Friday, 27 January 2012

Things aren't what they seem...

Richard Wiseman (psychologist, magician, sceptic and general amazing funny man) made my day the other day. That's the second time he's managed that. The first time was when he came to my work and did one of our lunchtime seminars. Our seminars are usually science/research based - always very interesting but often a bit heavy on the overcrowded powerpoint slides of methodology, data and statistics. Richard Wiseman walked in and stunned the room with magic tricks. I have never seen a room of professionals light up quite like that before. It was He continued to captivate us with magic, psychology, ghosts and luck for the rest of the seminar and almost a year on his name is still whispered in the corridors in awed wonderment. We're an easy bunch to impress.

Anyway. I then started following him on twitter. (In fact, I joined twitter just to follow him, but this isn't the post for me to go into my stalking habits in detail.) The other day he tweeted "Like Magic? (yes) Like Knitting (you BET ya!)" and added a link to Illusion Knitting.

Oh. Em. Gee.


And wow again.

Being who I am, I went through my usual set of motions. I watched the videos. I wondered in amazement. I called my long suffering husband over and made him watch them while I wondered in amazement. And then I decided: "I'm doing to do that".

After some frantic googling, I found a free pattern and dived right in. Much to my long suffering husband's surprise (?) it took about 5 minutes of needle clicking before I was swearing. The first (ok, and second) attempt was unravelled in a blaze of expletives and I crossed-my-heart-and-hoped-to-die that it was the pattern's fault and not mine.

Never one to be defeated - well not for more than half and hour anyway - I soon found another pattern and got clicking.

OK, so it's not quite the Mona Lisa, but it's not bad for a first attempt:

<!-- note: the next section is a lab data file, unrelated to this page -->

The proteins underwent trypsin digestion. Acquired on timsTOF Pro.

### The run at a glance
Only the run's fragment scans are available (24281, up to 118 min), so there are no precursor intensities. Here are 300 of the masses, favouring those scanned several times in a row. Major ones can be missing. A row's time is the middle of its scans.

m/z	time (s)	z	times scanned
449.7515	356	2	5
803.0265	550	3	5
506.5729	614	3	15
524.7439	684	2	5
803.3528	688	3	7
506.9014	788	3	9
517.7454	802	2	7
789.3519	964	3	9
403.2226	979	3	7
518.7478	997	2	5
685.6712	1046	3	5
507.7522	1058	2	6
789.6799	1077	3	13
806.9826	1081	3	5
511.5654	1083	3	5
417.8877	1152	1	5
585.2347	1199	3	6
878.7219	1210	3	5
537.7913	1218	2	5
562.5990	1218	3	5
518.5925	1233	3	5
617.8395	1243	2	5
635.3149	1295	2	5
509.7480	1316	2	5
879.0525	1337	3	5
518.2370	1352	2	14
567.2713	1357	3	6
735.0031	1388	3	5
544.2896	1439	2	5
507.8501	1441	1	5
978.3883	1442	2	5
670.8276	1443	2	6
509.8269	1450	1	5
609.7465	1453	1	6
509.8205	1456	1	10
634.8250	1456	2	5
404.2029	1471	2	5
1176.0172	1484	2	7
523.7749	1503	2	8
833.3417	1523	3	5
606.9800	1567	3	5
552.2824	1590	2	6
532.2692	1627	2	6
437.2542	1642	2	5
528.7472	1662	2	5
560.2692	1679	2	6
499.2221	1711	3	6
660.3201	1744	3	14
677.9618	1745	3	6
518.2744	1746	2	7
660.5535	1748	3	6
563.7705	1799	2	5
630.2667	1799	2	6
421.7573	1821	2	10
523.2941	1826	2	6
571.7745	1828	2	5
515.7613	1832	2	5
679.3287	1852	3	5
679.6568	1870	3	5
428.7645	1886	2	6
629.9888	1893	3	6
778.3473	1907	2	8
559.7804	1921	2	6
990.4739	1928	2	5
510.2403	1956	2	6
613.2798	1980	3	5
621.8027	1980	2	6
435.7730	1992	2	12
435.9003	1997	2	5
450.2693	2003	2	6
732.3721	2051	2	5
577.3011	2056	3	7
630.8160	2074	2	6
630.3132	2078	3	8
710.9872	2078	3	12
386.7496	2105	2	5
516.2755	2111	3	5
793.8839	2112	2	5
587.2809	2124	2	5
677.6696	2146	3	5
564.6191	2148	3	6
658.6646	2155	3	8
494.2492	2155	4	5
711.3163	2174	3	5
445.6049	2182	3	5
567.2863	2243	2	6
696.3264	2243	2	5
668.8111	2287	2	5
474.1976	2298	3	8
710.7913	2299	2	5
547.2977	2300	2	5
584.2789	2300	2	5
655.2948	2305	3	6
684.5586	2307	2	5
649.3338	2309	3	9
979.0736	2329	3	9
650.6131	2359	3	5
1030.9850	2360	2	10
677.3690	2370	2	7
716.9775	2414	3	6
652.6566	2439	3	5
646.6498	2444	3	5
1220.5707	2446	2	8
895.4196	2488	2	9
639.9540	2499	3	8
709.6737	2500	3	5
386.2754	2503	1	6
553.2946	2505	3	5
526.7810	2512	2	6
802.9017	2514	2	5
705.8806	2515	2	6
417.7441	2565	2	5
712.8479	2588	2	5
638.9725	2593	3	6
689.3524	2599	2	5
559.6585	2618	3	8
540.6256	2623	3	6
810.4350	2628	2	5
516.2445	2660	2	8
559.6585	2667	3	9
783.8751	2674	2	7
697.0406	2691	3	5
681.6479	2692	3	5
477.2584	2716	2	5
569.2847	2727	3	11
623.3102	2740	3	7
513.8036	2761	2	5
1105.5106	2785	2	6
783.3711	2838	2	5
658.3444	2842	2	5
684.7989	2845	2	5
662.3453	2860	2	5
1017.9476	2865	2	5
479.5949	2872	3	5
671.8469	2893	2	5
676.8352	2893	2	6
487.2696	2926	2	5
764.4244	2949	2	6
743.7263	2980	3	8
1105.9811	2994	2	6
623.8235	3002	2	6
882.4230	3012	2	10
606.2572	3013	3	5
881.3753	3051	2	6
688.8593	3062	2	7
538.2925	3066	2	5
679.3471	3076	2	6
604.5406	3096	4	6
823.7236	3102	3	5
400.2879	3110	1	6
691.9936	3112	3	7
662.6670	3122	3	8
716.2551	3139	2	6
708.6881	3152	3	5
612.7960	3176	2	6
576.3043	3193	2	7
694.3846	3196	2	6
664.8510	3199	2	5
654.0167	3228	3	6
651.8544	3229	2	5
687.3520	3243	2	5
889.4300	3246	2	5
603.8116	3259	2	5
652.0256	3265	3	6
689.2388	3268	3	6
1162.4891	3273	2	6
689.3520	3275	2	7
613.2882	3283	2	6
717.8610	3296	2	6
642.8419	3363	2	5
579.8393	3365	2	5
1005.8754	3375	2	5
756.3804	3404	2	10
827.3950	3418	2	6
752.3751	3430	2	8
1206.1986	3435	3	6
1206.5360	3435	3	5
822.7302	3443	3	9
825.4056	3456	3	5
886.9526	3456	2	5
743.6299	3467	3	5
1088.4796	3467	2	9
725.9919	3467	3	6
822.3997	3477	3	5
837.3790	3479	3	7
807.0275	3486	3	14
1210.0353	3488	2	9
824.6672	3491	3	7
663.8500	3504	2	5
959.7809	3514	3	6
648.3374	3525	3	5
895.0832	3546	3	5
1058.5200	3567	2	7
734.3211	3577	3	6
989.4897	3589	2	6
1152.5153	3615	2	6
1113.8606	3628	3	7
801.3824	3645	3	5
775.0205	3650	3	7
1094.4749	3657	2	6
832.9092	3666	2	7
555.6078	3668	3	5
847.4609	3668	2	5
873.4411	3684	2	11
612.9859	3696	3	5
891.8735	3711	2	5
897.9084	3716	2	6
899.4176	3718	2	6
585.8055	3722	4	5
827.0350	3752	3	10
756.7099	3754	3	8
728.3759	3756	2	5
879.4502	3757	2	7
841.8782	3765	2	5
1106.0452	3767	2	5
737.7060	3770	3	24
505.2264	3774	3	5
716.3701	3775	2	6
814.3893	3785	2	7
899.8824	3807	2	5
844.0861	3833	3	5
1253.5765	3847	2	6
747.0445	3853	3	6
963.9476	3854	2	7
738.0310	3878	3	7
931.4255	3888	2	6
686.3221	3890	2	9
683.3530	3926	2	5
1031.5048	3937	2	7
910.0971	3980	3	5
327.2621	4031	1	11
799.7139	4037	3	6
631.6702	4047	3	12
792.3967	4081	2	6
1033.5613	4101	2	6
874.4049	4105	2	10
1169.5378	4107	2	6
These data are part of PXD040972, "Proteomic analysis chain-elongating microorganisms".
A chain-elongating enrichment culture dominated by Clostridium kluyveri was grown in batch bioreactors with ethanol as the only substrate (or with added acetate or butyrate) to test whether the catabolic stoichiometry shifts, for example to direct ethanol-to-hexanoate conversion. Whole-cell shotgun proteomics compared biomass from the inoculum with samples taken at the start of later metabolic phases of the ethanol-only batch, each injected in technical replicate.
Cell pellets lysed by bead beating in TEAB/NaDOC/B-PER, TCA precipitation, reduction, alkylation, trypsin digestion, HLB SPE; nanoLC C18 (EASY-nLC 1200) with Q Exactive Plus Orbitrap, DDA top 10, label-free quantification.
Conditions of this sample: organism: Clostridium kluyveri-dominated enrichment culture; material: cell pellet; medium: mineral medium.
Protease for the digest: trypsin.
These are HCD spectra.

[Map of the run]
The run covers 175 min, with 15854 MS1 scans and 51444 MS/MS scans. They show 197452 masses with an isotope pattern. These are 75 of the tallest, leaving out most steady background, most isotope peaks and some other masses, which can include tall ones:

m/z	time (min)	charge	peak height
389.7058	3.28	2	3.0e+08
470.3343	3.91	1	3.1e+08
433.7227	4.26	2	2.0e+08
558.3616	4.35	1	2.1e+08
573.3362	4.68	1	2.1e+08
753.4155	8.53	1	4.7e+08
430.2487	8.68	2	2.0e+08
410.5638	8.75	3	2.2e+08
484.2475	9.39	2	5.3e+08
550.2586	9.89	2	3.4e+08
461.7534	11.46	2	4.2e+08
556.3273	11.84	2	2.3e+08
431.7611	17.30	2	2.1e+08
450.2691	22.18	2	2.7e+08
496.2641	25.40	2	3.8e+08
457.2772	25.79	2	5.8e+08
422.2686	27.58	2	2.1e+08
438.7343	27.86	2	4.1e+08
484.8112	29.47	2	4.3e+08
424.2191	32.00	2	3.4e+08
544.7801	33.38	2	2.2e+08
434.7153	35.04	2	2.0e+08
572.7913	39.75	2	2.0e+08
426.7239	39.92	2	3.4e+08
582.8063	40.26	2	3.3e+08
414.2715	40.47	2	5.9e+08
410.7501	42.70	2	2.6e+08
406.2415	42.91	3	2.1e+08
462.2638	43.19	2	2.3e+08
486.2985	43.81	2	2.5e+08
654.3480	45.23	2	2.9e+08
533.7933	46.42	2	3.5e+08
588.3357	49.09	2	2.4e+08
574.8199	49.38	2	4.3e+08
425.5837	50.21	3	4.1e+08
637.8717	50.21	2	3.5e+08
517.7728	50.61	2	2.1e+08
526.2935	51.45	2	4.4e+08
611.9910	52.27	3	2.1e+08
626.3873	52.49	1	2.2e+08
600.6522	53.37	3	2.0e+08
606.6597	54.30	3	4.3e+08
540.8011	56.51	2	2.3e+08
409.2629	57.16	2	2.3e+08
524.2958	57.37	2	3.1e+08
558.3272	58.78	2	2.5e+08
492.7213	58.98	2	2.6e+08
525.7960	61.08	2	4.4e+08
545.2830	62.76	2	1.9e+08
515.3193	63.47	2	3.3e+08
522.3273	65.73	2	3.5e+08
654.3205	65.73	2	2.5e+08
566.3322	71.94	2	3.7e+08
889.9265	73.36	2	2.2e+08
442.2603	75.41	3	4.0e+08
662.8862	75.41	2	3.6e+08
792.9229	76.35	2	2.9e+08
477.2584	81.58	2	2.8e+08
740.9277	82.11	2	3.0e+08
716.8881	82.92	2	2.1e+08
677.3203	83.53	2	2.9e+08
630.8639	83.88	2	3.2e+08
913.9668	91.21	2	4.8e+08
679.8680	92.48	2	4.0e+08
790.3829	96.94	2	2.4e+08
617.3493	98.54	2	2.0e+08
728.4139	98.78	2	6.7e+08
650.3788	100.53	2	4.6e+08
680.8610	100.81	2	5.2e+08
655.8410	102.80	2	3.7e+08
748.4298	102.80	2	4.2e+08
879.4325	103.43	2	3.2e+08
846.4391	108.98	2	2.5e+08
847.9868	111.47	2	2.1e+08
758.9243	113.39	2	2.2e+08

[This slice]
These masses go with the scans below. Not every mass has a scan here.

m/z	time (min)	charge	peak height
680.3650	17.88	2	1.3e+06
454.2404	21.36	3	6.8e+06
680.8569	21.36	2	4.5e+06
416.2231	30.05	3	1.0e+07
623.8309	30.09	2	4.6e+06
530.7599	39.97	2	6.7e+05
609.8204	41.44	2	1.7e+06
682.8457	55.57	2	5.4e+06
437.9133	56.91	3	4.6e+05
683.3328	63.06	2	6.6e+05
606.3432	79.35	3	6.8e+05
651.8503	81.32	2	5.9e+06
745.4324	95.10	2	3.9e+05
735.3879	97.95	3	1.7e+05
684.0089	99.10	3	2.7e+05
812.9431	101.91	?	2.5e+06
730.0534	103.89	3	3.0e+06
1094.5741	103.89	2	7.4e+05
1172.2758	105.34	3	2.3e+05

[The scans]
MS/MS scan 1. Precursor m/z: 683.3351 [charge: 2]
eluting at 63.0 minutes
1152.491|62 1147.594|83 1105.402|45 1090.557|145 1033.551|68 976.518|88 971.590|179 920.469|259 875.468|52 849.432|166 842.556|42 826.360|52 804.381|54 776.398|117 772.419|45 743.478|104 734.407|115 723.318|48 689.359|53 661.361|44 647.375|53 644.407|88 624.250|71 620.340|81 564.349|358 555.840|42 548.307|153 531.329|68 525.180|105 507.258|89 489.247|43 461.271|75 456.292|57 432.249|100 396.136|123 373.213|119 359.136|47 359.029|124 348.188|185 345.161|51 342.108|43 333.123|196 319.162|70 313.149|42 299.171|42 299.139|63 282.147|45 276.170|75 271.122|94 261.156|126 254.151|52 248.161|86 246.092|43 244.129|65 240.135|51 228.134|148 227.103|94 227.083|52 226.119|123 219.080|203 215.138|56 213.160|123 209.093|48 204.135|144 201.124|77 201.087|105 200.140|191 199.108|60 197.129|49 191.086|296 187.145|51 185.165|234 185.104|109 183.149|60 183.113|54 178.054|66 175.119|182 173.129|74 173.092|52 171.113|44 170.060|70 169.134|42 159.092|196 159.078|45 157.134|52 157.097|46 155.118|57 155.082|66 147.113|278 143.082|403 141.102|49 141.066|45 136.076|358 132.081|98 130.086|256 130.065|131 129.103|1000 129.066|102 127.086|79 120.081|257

My only regret is that I didn't try something more ambitious. Better rectify that.

And to give credit where credit's due:

Tuesday, 24 January 2012

Welsh Lesson

We have a Welsh Springer Spaniel called Llewellyn, or 'Welly' for short. We collected him from a little village near Carmarthen in South Wales when he was an 8 week old fat tummy on stumpy legs. As a true Welshman, he's named after a long line of Welsh Princes, great rulers and war heroes, though I doubt many people got away with calling any of them Welly. As with all great nobility and gentry, there's something a little, erm, 'special' about him; in-breeding in the Kennel Club is probably as common place as it is amongst those of blue blood. Some people might say he's vacant, though, as adoring 'parents' we'd rather describe him as 'thoughtful' or 'pensive'- well, he is a Celt...

As anticipated, we had a few problems with puppy training - though we came to the obvious conclusion that he only understands Welsh and we only speak English:

Me: "sit"
Welly: puzzled head tilt
Me: "Welly, sit"
Welly: puzzled head tilt in the other direction, followed by a slightly confused look.
Me: "Welly...sit"
Welly: yawns. Plonks bottom onto floor.
Me: "Good boy! Have a biscuit."
Welly: puzzled look - but hey, here comes a biscuit, so his tail starts wagging.
And it's tricky to sit on a waggy tail, so he has to stand up again.
Repeat cycle.

We started a Welsh course a couple of weeks ago - only partly so we could communicate with the dog better, honest - and it now all makes sense.

The word 'sit', in Welsh, means 'how'. So, if we translate:

Me: "how"
Welly: puzzled head tilt = How what?
Me: "Welly, how"
Welly: puzzled head tilt in the other direction, followed by a slightly confused look. = No, don't get what crazy lady?!
Me: ""
Welly: yawns. Plonks bottom onto floor = ooh, this makes me tired! Better sit down and have a think about what you mean.
Me: "Good boy! Have a biscuit."
Welly: oooh! A biscuit, yay! Wagwagwag

We've tried this now:

Me: "Welly, eistedd"
Welly: sits

Biscuits all round.